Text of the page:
Dietary Patterns Tied to New Diabetes Cases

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Dietary Patterns Tied to New Diabetes Cases

Pretty much anywhere people turn for information about diabetes, including here at Diabetes Self-Management, you’ll read about the importance of a healthy diet in helping both to prevent diabetes and to manage it once you have it. Many of the recommended dietary strategies come from leading health and medical organizations, including the American Diabetes Association.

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But what people eat is complex, so it can be hard to study the effects of diet on diabetes-related outcomes. One recent study, though, found a relationship between certain dietary patterns and the risk of certain health outcomes, including developing diabetes.

Fruits, vegetables tied to lower diabetes risk

Published in the journal Nutrition & Diabetes, the study looked at the dietary patterns and health outcomes of 1,432 participants ages 40 to 65 in Hangzhou, China. One of the first tasks of the researchers was to identify major dietary patterns among participants, since no single nutrient or food was the focus of the study.

Based on the participants’ reported food intake along with 21 predefined food groups, the researchers identified four major patterns named for the categories of food that dominated their diets: vegetables–fruits, rice–meat, seafood–eggs, and sweet–fast food.

The researchers took certain health-related measurements in participants, including insulin resistance, body-mass index (BMI, a measure of weight that takes height into account), and visceral fat area (a measure of belly fat). They also looked at how many participants received a diagnosis of diabetes (mostly type 2) as part of the study, based on an oral glucose tolerance test (OGTT). These were people who hadn’t previously received a diabetes diagnosis.

The researchers found that the sweet–fast food dietary pattern was associated with higher insulin resistance, while the vegetables–fruits pattern was associated with lower insulin resistance. In men, there was also a significant relationship between the two dietary patterns and visceral fat area, with significantly more visceral fat associated with the sweet–fast food pattern and less with the vegetables–fruits pattern.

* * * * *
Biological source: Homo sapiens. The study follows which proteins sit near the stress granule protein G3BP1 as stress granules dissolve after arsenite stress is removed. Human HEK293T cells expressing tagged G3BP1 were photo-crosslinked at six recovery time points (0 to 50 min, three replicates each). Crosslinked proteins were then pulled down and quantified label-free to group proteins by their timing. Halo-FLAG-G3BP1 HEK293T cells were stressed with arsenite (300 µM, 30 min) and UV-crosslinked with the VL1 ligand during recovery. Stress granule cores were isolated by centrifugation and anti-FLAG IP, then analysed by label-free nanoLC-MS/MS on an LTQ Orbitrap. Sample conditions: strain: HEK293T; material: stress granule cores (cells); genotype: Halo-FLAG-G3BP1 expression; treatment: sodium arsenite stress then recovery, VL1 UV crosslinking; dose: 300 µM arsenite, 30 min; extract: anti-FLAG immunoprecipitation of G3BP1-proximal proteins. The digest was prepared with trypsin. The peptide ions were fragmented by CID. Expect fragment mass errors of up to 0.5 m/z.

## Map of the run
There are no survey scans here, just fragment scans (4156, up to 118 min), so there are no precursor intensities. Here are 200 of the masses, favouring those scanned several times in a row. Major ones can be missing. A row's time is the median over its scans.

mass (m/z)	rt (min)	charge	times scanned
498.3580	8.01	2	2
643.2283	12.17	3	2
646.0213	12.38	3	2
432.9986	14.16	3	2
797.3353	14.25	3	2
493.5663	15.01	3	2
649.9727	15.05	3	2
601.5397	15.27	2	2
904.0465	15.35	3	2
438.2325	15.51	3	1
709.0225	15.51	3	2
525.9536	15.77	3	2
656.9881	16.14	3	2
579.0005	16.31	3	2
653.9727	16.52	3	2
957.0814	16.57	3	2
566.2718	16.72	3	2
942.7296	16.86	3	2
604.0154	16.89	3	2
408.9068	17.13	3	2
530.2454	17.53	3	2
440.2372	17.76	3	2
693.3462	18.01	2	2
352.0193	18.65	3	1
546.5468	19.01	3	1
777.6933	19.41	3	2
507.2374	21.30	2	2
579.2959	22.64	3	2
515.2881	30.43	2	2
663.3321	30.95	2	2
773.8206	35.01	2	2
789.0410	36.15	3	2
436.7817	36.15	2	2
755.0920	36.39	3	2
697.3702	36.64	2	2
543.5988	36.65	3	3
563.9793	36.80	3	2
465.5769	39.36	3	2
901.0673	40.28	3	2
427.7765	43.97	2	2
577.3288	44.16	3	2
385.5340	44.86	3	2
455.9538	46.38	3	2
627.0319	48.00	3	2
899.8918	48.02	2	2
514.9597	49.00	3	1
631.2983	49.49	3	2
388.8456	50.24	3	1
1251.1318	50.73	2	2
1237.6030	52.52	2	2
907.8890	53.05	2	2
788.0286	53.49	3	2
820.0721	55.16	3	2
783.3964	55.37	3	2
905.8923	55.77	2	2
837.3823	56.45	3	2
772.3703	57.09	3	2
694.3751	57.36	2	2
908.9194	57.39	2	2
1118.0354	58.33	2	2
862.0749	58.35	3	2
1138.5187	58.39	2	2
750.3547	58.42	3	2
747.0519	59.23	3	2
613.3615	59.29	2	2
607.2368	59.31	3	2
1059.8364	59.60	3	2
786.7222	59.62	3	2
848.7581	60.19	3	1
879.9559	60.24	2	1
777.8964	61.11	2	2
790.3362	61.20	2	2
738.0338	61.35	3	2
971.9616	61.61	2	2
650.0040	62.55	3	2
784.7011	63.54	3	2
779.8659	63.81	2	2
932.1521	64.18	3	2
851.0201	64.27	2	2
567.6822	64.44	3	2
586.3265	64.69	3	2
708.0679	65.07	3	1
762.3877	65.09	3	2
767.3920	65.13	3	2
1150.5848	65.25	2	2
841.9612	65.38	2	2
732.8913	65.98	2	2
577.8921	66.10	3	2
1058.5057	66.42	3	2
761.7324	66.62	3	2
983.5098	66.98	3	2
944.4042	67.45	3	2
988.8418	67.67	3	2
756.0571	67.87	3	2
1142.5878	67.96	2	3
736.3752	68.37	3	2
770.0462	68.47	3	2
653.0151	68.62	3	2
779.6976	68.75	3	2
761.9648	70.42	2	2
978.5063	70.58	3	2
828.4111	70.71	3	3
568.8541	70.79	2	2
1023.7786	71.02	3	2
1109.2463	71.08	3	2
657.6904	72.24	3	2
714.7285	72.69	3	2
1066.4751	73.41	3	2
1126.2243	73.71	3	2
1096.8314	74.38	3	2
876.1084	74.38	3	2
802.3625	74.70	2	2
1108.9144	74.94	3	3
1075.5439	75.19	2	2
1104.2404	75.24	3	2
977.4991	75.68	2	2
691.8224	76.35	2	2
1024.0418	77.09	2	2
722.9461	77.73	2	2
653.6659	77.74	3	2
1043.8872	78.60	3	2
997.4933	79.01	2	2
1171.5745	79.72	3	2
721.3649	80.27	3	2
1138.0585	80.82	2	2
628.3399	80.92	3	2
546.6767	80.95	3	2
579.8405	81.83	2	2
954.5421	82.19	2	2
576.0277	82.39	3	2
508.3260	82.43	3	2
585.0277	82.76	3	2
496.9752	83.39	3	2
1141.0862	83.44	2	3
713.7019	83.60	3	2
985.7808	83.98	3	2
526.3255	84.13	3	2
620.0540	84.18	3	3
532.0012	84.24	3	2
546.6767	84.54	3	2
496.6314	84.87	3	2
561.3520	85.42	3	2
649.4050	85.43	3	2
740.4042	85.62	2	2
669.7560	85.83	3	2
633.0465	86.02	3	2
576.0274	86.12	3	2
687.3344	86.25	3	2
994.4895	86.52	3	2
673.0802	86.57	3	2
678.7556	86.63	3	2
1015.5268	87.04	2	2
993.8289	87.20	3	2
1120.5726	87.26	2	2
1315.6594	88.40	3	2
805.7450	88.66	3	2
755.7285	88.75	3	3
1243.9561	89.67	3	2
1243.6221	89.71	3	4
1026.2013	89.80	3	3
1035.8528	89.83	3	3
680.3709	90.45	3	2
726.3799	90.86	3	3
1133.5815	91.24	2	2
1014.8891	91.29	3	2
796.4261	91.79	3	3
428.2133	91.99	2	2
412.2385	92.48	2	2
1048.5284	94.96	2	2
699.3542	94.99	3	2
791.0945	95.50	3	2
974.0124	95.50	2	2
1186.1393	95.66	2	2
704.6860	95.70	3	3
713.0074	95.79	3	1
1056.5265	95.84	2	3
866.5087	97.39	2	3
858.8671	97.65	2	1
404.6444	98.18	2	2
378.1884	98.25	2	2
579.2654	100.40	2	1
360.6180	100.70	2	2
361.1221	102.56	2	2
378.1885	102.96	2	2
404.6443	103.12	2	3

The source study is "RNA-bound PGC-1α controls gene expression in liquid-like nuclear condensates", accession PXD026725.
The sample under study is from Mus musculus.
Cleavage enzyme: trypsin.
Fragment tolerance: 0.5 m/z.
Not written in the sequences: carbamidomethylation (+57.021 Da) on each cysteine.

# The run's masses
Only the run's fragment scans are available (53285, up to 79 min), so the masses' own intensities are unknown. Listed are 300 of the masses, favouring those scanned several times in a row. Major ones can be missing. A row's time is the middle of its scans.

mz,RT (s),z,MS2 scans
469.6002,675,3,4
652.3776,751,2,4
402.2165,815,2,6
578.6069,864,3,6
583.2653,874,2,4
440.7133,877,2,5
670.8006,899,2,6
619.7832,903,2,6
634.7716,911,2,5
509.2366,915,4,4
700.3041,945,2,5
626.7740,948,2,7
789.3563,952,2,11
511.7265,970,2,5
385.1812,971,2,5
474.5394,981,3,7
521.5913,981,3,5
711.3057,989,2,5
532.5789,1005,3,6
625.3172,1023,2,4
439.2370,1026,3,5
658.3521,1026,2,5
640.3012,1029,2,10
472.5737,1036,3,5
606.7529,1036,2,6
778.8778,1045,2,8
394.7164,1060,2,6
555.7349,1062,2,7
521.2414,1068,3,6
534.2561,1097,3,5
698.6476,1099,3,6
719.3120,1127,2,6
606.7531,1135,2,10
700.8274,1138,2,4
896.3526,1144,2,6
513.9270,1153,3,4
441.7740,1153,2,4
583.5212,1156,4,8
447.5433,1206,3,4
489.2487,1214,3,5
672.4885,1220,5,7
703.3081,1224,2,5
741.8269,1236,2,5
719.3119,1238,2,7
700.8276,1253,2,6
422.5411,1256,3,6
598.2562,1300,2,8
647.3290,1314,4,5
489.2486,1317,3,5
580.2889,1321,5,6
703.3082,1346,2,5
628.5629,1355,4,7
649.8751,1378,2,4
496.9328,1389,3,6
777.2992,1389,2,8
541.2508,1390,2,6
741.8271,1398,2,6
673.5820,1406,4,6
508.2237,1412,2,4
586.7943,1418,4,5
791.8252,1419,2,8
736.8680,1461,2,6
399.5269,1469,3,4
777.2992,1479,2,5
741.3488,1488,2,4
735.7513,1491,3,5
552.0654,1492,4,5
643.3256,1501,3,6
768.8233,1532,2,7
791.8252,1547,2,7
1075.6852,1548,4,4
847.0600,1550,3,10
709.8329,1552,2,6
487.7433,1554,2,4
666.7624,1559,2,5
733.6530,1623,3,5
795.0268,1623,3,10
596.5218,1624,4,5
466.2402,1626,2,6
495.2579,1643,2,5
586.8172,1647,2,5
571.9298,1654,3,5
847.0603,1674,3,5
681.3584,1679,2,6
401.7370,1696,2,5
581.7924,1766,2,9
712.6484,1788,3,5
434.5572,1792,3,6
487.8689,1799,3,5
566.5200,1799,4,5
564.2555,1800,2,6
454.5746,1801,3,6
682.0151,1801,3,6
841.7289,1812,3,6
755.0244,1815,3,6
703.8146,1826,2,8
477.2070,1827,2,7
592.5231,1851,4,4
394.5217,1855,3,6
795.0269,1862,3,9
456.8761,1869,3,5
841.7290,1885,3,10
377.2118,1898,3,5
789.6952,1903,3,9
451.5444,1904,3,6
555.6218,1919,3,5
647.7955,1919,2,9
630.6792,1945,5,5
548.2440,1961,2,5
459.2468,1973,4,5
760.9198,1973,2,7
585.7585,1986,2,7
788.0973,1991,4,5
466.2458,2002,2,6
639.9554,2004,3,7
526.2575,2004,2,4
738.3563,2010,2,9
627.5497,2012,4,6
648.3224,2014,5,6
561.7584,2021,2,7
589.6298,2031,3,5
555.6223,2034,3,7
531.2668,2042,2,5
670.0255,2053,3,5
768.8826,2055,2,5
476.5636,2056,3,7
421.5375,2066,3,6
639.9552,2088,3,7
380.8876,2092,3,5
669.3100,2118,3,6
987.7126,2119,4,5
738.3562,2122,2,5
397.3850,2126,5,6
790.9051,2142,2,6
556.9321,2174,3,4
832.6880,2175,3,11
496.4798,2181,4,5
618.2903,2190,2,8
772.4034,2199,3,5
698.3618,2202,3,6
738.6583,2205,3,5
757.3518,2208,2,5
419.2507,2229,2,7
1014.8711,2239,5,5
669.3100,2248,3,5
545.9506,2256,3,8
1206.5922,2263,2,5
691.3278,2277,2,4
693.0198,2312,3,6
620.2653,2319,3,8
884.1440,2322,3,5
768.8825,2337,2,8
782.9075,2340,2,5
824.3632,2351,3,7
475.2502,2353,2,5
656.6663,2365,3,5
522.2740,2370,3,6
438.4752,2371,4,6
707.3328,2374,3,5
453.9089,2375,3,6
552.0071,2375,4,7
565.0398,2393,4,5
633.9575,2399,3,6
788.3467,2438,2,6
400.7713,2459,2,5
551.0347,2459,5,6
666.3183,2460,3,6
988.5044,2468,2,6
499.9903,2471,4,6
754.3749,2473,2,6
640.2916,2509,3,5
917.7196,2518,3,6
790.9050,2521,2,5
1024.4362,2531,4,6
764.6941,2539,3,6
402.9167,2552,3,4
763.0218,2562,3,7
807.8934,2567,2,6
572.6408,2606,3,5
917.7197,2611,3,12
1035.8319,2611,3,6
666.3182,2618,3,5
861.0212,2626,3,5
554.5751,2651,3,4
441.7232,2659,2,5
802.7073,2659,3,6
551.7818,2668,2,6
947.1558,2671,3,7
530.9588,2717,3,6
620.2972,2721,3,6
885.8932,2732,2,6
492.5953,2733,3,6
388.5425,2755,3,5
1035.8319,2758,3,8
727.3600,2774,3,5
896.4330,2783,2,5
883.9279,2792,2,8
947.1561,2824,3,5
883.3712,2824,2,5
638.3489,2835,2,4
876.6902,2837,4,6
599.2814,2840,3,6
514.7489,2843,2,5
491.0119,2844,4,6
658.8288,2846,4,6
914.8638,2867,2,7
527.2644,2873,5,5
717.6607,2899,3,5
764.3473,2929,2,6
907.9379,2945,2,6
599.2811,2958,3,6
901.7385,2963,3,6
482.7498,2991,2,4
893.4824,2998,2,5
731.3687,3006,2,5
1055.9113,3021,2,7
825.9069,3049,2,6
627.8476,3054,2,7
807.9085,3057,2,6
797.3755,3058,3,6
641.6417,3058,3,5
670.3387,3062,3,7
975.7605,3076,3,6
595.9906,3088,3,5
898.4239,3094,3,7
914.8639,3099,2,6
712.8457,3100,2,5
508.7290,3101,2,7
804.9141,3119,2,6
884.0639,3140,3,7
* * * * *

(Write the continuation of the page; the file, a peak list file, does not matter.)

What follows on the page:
There was no observed association between either insulin resistance or visceral fat area and the rice–meat or seafood–eggs dietary patterns.

After adjusting for factors that could affect diabetes risk, the researchers also found that being in the upper third of the fruits–vegetables dietary pattern was associated with a significantly lower risk of diabetes in both men and women. Men in this group were only 30% as likely to receive a diabetes diagnosis as the overall group, and women were only 28% as likely.

In contrast, men in the upper third of the sweet–fast food dietary pattern were much more likely to have diabetes, with a risk 2.58 times as high as the overall group. There was no significant association between diabetes risk and the rice–meat or seafood–eggs dietary patterns.

Limited lessons from study

It shouldn’t be surprising that eating more fruits and vegetables was associated with a lower diabetes risk, and that sweet foods and fast food were tied to a higher diabetes risk. But when it comes to other categories of food like seafood and eggs, this study didn’t offer much in the way of helpful results.

The researchers note that this study, like many others, didn’t find any benefits associated with eating more seafood, even though some studies have found that eating more fish may help protect against diabetes. The inconclusive results may be due to varying methods of preparing fish, with some people seeing a health benefit from healthy preparation methods and others seeing a harmful effect from unhealthy methods.

There were other limitations to this study, such as the fact that it followed a cross-sectional design — meaning that it divided participants into groups based on behaviors that they already followed. Because of this, it couldn’t establish any cause-and-effect relationships between dietary patterns and health outcomes — just associations. In other words, it’s theoretically possible that people who ate lots of fruits and vegetables also had other healthy behaviors that actually explain their lower risk of diabetes.

Of course, another major limitation is that the study is based on people in one city in China. Its results may not apply to other cities in China, let alone dietary patterns in other countries. Still, it’s an important reminder of the role that diet may play in insulin resistance, obesity and diabetes.

Want to learn more about eating well with diabetes? Read “Improving Your Recipes: One Step at a Time,” “Top Tips for Healthier Eating” and “Cooking With Herbs and Spices.”

Quinn Phillips

Quinn Phillips

Quinn Phillips on social media

A freelance health writer and editor based in Wisconsin, Phillips has a degree from Harvard University. He is a former Editorial Assistant for Diabetes Self-Management and has years of experience covering diabetes and related health conditions. Phillips writes on a variety of topics, but is especially interested in the intersection of health and public policy.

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